I did like the fact that there were six full episodes though, especially in a time when so many releases have three or four as a standard. The extras may have been weak but given the choice, most of us prefer a lot of episodes over some chintzy extras that might be watched once (if at all). Still, I'm on the fence here since the bundled up episodes here were not exactly the best the Lupin universe had to offer. I'm going to rate the volume as a Rent It to anyone except for dyed in the wool fans of Lupin who'll appreciate the humor better than anyone although those new to the character will not have to wait long before understanding the characters, their dynamics, and the general ideas presented in the show, unlike other series more contemporary to our time.
Picture: Lupin the 3rd: The Flying Sword was presented in the original 1.33:1 ratio full frame color the episodes were shot in long ago for broadcast in Japan. Like all older anime, the animation style was nothing special (nearly cartoony in general) and the grain was readily apparent but the show was still looking better than it has on tape or on cable television (on the Cartoon Network). There were occasional moments when the material looked damaged more than usual but if you've ever seen an episode, you'll know what to expect (and probably be happy that the show looks so good for its age). I saw no compression artifacts when watching the DVD too.
Sound: The DVD sported a 2.0 Dolby Digital stereo audio track with the usual choices of the original Japanese or the newer English dub. I heard no separation in the channels so I'm led to believe that the actual audio was in monaural but processed in stereo to help clean it up. That said, a couple of moments during the dub sounded a bit off (in episodes #61 and #63) and the Japanese track appeared slightly off in #63 for a few moments. I actually liked both tracks equally although I'd prefer the dubbing be kept closer to the original source material in the future. Adding in nasty words just to add some "wow factor" among the younger crowd seems a bit lame in my opinion though like nudity, I'm sure it brings in a few otherwise unconverted souls.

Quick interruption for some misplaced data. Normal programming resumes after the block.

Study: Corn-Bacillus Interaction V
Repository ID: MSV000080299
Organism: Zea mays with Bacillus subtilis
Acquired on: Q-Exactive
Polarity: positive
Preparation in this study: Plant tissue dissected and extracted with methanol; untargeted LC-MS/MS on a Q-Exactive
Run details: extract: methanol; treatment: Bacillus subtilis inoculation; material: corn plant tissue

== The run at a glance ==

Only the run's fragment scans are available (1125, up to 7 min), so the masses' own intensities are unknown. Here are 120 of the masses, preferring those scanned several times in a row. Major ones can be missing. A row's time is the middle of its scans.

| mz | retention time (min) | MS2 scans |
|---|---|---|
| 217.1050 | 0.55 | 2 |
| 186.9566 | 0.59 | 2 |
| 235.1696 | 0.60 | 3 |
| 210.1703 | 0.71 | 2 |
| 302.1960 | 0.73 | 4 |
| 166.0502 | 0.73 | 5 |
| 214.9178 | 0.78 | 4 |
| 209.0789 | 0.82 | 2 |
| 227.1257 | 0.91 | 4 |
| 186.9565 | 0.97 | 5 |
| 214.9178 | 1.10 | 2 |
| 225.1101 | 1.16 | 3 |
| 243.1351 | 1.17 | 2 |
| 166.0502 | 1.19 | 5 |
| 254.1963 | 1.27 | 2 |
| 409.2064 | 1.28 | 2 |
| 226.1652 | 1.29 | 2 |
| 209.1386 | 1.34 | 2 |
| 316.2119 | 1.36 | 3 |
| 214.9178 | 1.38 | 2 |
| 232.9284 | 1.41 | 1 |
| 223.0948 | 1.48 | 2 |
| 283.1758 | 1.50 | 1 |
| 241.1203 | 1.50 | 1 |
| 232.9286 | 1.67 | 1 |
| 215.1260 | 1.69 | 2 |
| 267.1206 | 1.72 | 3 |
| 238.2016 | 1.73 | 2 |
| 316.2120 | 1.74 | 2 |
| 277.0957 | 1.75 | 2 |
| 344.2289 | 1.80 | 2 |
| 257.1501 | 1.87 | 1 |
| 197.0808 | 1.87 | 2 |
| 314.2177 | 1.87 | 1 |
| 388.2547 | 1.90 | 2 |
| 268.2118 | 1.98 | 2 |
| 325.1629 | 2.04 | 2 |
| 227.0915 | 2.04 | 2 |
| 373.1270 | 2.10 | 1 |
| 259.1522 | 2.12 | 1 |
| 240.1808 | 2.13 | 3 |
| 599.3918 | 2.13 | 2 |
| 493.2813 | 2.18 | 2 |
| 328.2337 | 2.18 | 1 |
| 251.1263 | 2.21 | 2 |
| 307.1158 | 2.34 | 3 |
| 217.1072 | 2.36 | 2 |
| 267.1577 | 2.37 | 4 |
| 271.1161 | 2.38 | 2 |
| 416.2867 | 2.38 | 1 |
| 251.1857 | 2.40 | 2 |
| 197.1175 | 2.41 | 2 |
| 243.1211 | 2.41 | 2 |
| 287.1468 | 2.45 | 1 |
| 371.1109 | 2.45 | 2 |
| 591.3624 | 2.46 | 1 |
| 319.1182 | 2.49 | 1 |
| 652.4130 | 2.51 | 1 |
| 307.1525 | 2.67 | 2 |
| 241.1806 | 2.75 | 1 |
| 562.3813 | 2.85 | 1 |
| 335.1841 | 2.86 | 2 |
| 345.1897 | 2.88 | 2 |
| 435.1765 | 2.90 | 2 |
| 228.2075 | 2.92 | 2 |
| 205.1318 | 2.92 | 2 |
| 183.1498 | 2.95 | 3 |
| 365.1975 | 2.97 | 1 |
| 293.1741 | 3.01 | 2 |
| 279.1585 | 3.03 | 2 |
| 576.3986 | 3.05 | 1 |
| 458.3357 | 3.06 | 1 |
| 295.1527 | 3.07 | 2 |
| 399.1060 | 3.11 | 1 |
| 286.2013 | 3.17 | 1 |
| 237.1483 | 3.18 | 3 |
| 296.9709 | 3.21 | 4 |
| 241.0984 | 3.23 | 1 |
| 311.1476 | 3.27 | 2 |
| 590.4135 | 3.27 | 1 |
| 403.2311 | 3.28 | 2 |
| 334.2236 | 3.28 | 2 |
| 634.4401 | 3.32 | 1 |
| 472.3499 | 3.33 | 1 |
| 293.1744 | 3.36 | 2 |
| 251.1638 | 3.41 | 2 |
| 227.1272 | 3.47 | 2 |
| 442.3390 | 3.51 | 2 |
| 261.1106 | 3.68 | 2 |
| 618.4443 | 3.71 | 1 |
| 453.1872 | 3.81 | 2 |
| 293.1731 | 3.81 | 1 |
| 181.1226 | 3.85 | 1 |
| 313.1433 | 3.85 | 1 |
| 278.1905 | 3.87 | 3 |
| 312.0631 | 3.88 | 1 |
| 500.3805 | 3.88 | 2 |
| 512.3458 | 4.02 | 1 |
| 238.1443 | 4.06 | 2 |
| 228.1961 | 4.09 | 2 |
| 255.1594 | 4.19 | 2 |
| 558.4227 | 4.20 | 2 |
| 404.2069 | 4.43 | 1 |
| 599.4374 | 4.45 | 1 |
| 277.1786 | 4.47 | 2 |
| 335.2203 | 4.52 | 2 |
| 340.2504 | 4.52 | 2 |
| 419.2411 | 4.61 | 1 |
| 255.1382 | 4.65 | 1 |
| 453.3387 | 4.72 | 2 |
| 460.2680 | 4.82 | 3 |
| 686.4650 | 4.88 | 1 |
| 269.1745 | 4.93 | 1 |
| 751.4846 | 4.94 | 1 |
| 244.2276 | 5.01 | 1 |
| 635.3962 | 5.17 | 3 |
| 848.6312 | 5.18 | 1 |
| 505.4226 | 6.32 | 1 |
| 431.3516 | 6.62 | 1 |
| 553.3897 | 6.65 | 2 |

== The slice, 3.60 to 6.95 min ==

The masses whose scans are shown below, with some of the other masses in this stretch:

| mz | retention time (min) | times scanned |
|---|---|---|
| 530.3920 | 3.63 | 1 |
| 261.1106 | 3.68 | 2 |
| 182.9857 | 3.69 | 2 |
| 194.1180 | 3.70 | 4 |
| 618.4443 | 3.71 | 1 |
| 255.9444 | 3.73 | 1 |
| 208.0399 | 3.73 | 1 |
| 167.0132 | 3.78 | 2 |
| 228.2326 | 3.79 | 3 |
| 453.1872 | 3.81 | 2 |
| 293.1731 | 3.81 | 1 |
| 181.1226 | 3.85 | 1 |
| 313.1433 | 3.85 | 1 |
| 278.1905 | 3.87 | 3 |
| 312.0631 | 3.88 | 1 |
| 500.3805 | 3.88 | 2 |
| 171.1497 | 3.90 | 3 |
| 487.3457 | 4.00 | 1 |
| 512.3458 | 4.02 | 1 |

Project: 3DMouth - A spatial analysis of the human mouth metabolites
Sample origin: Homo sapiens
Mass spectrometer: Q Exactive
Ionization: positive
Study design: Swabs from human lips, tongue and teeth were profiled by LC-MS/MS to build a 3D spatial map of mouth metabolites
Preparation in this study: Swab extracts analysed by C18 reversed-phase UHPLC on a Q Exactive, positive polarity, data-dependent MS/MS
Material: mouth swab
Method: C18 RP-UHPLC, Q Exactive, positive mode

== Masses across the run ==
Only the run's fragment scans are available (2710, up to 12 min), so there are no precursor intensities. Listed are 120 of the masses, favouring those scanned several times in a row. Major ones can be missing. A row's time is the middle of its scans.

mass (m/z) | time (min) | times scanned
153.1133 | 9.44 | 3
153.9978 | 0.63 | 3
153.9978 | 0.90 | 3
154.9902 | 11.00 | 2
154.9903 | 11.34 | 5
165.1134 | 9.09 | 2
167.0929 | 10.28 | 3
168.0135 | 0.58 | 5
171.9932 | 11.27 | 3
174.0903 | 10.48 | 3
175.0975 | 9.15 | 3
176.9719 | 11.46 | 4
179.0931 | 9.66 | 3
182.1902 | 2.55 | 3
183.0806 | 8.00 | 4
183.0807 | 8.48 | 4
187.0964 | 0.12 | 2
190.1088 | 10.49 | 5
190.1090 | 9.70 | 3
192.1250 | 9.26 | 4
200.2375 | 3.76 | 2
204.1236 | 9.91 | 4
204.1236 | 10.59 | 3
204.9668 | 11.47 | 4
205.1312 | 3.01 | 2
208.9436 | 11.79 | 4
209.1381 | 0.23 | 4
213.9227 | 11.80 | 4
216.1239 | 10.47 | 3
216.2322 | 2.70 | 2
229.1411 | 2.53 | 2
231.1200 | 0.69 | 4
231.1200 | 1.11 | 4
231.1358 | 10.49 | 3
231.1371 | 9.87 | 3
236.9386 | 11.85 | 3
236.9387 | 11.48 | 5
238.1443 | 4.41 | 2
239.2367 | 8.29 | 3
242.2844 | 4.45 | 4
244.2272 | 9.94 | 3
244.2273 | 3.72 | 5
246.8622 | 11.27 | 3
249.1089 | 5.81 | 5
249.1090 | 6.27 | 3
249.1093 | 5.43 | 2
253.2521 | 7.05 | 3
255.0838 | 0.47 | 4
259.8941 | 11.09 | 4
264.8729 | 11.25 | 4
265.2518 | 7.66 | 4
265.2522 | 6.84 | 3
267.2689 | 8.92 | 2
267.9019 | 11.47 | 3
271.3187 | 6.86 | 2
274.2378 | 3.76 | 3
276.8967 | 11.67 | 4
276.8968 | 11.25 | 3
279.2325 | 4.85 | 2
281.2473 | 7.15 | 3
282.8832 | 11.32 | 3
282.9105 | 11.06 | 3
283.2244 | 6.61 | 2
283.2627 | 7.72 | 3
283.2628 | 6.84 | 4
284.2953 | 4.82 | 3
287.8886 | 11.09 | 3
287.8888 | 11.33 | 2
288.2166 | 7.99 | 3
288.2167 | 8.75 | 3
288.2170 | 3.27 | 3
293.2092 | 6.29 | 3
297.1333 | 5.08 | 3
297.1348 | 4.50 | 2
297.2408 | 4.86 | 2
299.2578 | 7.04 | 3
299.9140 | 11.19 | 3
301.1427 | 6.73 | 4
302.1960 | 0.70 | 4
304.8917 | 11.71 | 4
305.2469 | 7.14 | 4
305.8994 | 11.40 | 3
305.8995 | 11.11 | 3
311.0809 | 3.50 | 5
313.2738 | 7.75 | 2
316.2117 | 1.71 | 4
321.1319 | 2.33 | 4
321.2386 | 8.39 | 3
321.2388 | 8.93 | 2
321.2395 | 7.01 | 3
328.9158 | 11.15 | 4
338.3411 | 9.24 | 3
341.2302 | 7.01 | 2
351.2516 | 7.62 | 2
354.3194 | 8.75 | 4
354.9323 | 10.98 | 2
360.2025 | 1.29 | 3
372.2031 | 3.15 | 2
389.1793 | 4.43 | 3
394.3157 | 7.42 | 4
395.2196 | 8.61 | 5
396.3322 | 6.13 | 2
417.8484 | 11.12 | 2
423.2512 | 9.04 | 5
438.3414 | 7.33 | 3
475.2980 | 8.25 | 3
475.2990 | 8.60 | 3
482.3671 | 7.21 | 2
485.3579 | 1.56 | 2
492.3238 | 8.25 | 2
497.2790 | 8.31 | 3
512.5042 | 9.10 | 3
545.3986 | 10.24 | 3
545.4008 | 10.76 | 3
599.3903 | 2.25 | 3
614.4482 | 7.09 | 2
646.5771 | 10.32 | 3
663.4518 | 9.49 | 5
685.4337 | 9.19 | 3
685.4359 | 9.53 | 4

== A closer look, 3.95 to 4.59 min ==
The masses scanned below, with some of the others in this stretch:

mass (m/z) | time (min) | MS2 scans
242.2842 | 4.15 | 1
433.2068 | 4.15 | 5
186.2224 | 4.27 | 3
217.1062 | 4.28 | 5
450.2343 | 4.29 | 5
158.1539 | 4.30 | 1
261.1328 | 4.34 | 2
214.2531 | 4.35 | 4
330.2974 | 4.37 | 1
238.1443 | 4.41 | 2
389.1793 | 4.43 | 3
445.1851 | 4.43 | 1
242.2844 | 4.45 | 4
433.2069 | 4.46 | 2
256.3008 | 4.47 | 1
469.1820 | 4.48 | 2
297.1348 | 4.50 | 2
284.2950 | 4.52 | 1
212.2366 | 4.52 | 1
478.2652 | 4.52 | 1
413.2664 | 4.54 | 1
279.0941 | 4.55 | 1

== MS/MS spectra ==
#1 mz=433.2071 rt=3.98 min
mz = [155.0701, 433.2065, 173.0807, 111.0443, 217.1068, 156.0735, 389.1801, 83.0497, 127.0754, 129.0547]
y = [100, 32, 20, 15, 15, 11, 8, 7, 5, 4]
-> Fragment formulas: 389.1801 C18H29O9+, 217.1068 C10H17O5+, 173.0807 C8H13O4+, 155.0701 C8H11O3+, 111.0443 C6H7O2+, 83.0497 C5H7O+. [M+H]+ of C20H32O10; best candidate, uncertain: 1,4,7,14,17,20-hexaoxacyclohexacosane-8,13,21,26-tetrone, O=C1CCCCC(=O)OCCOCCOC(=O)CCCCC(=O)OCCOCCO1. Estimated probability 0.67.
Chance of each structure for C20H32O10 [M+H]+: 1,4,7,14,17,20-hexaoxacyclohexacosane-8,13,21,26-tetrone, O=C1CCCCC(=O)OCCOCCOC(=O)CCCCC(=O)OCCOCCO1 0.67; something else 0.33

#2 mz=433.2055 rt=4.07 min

Extras: There were some trailers and a paper insert only. While not exactly the most awe inspiring set of extras, the DVD also had six full episodes so I didn't mind much at all.
Final Thoughts: Lupin the 3rd: The Flying Sword was another cute outing with Lupin and friends. The humor was the focal point here and while I'm not ecstatic that the lead character is a criminal, the underlying premise was silly enough that I could overlook it enough to enjoy the character's exploits with his friends. With six full episodes from the long running series, Geneon has once again impressed upon the world that it stands as a solid company in terms of providing value rather than trying to soak the fan as far too many others do so often. The material for the episodes wasn't the strongest I've seen but volume twelve in the series of Lupin's television exploits was worth a rental to those new to the thief and perhaps even a purchase for fans (many of whom prefer full season sets).
If you enjoy anime, take a look at some of the recommendations by DVDTalk's twisted cast of reviewers in their Best Of Anime 2003 and Best Of Anime 2004 article or regular column Anime Talk